I Judged Us Lucky
I started tasting, clipboard in hand, at 10:20 this morning, and finished at 1:40, having tasted products at 38 booths that offered savory foods. Most booths had multiple products, and while we judges were not required to taste all products, I tried most. Lots and lots and lots of cheese spreads, sauces, dressings, salsas, a few sausages, meatballs, bacon, ham, crunchy veggies, aged cow and goat cheese, and pasta.
I had fun, and I had lots of conversation about what it is like to produce food for the retail market. I asked a lot of questions about what Kentucky-grown ingredients people use, and most of the answers were "Not much yet, but we want to." A beer cheese producer needs 1000 pounds of cheddar a week, and has not found a Kentucky producer who can meet that demand. A dressing vendor needs a lot of honey at $2 a pound to make the numbers work. Sauces and dressings and chutneys featuring tamarind, mango, Meyer lemon, ginger, and pineapple cannot be Kentucky based, but I have hope for the ones that showcase blackberry, peach, and strawberry.
Quite a few barbecue and hot sauce-makers grow their own cayenne or buy from nearby growers. Only the wonderful Maria Louisa Salsa, as far as I could tell, relies on Kentucky tomatoes. That surprised me. The pipeline of tomatoes and cheese into Kentucky must be enormous, and these are products our growers can, eventually. provide.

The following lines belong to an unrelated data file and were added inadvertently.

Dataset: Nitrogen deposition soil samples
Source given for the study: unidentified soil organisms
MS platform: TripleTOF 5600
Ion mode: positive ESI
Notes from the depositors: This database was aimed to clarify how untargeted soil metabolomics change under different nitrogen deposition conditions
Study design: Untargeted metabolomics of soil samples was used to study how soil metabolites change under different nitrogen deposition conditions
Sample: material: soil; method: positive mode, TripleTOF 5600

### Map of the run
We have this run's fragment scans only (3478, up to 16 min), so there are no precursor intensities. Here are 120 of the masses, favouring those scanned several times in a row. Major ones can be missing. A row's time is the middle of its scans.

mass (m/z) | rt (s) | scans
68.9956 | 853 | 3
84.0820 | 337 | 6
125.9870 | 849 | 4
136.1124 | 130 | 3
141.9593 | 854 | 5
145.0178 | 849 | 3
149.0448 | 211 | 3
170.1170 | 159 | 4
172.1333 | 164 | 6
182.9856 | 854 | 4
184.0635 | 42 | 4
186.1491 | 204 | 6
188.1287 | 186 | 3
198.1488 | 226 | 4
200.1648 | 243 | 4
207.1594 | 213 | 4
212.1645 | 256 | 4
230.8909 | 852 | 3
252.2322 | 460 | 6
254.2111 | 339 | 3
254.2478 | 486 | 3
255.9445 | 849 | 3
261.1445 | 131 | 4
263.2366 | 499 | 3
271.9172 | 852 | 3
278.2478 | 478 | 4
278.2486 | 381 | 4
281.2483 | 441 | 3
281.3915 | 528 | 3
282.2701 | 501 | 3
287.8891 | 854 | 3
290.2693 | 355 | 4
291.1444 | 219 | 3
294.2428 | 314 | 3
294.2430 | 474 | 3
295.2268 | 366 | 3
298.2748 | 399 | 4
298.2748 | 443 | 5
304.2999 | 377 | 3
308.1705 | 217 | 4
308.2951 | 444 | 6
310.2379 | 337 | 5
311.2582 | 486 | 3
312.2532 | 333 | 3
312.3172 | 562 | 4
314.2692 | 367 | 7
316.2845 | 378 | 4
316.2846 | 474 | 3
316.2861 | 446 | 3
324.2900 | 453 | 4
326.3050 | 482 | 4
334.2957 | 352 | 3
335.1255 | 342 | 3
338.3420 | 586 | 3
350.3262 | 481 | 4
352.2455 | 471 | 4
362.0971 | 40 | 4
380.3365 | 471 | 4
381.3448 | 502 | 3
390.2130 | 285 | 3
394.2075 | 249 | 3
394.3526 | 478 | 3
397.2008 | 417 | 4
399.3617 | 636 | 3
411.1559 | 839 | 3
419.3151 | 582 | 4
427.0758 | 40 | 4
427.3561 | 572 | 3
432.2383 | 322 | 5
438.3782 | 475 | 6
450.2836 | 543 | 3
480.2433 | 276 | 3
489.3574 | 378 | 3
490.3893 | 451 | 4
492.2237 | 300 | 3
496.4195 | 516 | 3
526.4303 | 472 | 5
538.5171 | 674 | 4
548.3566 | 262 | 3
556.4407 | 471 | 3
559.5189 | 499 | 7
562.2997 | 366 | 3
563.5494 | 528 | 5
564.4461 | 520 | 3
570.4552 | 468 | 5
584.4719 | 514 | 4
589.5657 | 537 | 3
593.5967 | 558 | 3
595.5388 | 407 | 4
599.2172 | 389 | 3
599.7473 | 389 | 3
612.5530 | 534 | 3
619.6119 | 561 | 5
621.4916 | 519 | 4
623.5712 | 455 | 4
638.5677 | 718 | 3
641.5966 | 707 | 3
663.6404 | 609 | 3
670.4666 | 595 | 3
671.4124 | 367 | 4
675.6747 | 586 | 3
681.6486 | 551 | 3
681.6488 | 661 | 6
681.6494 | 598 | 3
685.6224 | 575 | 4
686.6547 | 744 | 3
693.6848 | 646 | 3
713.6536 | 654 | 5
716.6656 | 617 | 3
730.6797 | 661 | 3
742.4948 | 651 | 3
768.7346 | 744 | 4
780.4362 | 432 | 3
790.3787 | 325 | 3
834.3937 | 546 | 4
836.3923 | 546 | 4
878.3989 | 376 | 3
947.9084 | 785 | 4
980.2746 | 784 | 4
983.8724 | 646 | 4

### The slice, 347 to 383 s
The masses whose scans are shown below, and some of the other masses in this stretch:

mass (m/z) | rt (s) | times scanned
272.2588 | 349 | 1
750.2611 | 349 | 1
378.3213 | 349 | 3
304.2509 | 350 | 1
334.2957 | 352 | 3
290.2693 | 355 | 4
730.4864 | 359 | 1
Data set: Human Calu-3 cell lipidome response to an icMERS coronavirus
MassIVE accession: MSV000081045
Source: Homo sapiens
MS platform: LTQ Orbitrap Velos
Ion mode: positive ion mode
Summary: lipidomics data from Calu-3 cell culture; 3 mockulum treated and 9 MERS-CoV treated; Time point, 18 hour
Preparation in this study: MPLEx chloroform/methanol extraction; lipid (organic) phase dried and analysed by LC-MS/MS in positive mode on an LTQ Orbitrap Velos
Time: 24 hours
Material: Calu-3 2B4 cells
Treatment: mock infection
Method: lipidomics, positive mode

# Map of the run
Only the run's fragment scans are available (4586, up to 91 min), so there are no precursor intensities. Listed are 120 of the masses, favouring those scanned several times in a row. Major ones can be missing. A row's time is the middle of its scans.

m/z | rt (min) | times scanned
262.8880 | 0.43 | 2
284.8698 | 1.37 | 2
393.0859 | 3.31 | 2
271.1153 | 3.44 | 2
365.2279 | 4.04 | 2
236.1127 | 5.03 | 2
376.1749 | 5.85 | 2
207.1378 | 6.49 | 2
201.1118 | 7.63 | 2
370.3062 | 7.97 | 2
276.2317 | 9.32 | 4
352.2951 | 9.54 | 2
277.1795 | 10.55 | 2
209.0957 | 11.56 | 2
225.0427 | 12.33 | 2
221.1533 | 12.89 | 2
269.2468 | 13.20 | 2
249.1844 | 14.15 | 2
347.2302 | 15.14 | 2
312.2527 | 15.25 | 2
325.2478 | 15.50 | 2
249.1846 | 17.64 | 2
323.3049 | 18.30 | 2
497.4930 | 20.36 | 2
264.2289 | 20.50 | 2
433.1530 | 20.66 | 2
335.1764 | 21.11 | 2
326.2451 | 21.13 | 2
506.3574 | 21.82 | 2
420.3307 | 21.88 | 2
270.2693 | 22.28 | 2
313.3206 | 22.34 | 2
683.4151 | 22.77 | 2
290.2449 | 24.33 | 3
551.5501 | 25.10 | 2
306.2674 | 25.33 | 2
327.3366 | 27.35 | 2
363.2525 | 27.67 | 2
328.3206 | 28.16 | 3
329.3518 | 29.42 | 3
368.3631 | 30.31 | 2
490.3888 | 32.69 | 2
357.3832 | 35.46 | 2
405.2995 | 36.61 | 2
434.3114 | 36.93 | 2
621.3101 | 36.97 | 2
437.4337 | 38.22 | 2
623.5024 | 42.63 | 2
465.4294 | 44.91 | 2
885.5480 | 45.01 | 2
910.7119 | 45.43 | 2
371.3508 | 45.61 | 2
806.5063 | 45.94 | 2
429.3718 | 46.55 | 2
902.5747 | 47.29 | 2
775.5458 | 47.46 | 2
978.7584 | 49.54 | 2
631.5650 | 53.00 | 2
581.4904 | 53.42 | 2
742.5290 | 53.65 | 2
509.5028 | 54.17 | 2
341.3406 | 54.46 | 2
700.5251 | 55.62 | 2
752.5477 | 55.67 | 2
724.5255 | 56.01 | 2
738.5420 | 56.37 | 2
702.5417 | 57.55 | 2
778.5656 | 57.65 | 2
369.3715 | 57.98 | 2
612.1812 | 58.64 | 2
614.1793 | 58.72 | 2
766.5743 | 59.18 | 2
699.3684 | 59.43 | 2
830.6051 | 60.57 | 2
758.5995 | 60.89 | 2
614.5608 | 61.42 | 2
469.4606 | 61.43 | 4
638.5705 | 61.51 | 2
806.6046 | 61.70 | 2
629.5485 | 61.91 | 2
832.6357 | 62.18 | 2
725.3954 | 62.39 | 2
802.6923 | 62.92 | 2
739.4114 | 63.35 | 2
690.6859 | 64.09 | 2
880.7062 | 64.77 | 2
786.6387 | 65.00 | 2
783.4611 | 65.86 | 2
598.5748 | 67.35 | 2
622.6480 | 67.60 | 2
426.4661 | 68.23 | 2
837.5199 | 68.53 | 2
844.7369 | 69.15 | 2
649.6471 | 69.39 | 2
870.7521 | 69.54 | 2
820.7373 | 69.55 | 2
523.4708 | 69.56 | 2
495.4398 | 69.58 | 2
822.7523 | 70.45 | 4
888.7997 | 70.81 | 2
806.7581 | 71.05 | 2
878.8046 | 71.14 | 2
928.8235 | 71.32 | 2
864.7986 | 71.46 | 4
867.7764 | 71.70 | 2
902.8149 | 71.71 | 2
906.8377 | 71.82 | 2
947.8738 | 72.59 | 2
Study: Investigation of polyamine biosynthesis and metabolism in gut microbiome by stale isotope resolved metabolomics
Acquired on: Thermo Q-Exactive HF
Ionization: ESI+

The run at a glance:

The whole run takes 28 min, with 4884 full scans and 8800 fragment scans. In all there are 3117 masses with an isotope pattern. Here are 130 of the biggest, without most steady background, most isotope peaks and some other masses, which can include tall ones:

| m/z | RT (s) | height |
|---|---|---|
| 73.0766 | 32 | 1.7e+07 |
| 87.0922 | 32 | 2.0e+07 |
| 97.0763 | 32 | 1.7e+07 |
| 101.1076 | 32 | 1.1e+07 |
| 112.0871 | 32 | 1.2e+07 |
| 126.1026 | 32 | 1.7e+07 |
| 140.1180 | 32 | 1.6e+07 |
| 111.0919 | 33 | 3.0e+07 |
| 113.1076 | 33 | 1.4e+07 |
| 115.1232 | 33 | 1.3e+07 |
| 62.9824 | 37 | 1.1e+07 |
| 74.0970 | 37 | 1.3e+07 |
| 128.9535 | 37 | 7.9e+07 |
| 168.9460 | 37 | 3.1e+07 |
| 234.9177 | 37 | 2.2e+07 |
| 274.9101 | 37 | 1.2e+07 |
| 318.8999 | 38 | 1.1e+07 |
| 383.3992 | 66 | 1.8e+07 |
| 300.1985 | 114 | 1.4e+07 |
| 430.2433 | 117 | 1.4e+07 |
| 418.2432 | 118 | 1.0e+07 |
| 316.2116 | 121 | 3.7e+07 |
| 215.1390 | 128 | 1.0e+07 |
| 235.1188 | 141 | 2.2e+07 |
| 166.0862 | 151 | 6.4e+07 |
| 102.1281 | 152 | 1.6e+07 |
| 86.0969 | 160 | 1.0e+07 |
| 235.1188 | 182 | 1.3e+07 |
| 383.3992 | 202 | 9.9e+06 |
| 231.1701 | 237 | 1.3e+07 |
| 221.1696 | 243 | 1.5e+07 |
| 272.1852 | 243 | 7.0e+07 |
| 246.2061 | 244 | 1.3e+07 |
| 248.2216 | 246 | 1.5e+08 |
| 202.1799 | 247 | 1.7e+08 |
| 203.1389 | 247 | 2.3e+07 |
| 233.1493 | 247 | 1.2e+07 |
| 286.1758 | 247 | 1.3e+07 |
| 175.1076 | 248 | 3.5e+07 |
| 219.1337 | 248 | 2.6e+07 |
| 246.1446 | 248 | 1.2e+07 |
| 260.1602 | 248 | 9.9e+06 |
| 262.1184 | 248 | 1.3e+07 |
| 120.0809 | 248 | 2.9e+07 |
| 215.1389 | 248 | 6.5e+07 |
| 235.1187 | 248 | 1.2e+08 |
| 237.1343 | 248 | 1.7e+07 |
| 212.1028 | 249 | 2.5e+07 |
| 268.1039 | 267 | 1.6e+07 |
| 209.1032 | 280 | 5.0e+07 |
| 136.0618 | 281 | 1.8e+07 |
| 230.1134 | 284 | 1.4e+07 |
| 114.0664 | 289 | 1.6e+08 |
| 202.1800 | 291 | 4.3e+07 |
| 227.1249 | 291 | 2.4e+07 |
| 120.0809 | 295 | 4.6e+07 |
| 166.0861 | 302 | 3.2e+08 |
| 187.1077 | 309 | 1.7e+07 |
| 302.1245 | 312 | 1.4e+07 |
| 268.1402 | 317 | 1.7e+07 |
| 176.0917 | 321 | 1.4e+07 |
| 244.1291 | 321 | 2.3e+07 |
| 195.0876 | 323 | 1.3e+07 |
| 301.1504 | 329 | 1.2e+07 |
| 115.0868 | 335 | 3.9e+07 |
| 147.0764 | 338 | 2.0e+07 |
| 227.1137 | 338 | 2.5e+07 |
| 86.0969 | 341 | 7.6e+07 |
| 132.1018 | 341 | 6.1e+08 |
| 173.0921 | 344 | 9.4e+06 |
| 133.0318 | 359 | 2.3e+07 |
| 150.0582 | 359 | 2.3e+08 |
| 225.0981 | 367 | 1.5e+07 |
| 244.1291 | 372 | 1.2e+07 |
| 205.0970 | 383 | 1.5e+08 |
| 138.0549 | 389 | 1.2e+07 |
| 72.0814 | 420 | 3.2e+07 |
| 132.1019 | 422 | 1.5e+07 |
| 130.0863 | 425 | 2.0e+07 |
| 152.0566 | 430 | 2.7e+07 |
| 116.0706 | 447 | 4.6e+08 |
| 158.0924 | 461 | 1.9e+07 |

The great fun for me? Meeting people with ardent commitment to their products and their customers, discovering some products that are new to me, and rediscovering the goodness of outstanding producers like Sapori d'Italia (which opens a storefront on Romany Road in Lexington tomorrow), Nancy's Fancy Cheddar Snaps, and Lexington Pasta.
I enjoyed tasting the cured, smoked country ham and bacon from Browning's Country Hams in Paris, which were new to me, but not new in any other way. Similarly, each sauce and chutney at Kentucky Specialty Sauces seemed to me to boast particularly complex and fine flavor, honed over years in the business, though I tasted them for the first time today.
Mark Docter, of Dr. Dressings, is just launching his business, offering delicious dressings designed to get us all to eat more vegetables and love them. Believe me -- with the Miso Vinaigrette, a mysteriously complex taste, given its short ingredient list, I suspect discarded roof shingles could seem delectable.
While judging, and yesterday while writing guest blog posts that will soon be up on Rupp Arena Blog, I missed nearly all of the fine demonstrations that ringed the exhibit space. Canning, making pasta from scratch, making a complete Sunday Supper, sharpening knives correctly, learning some basic butchering skills -- these were only a few of the practical, sensible, invigorating topics.
I'm already looking forward to next year.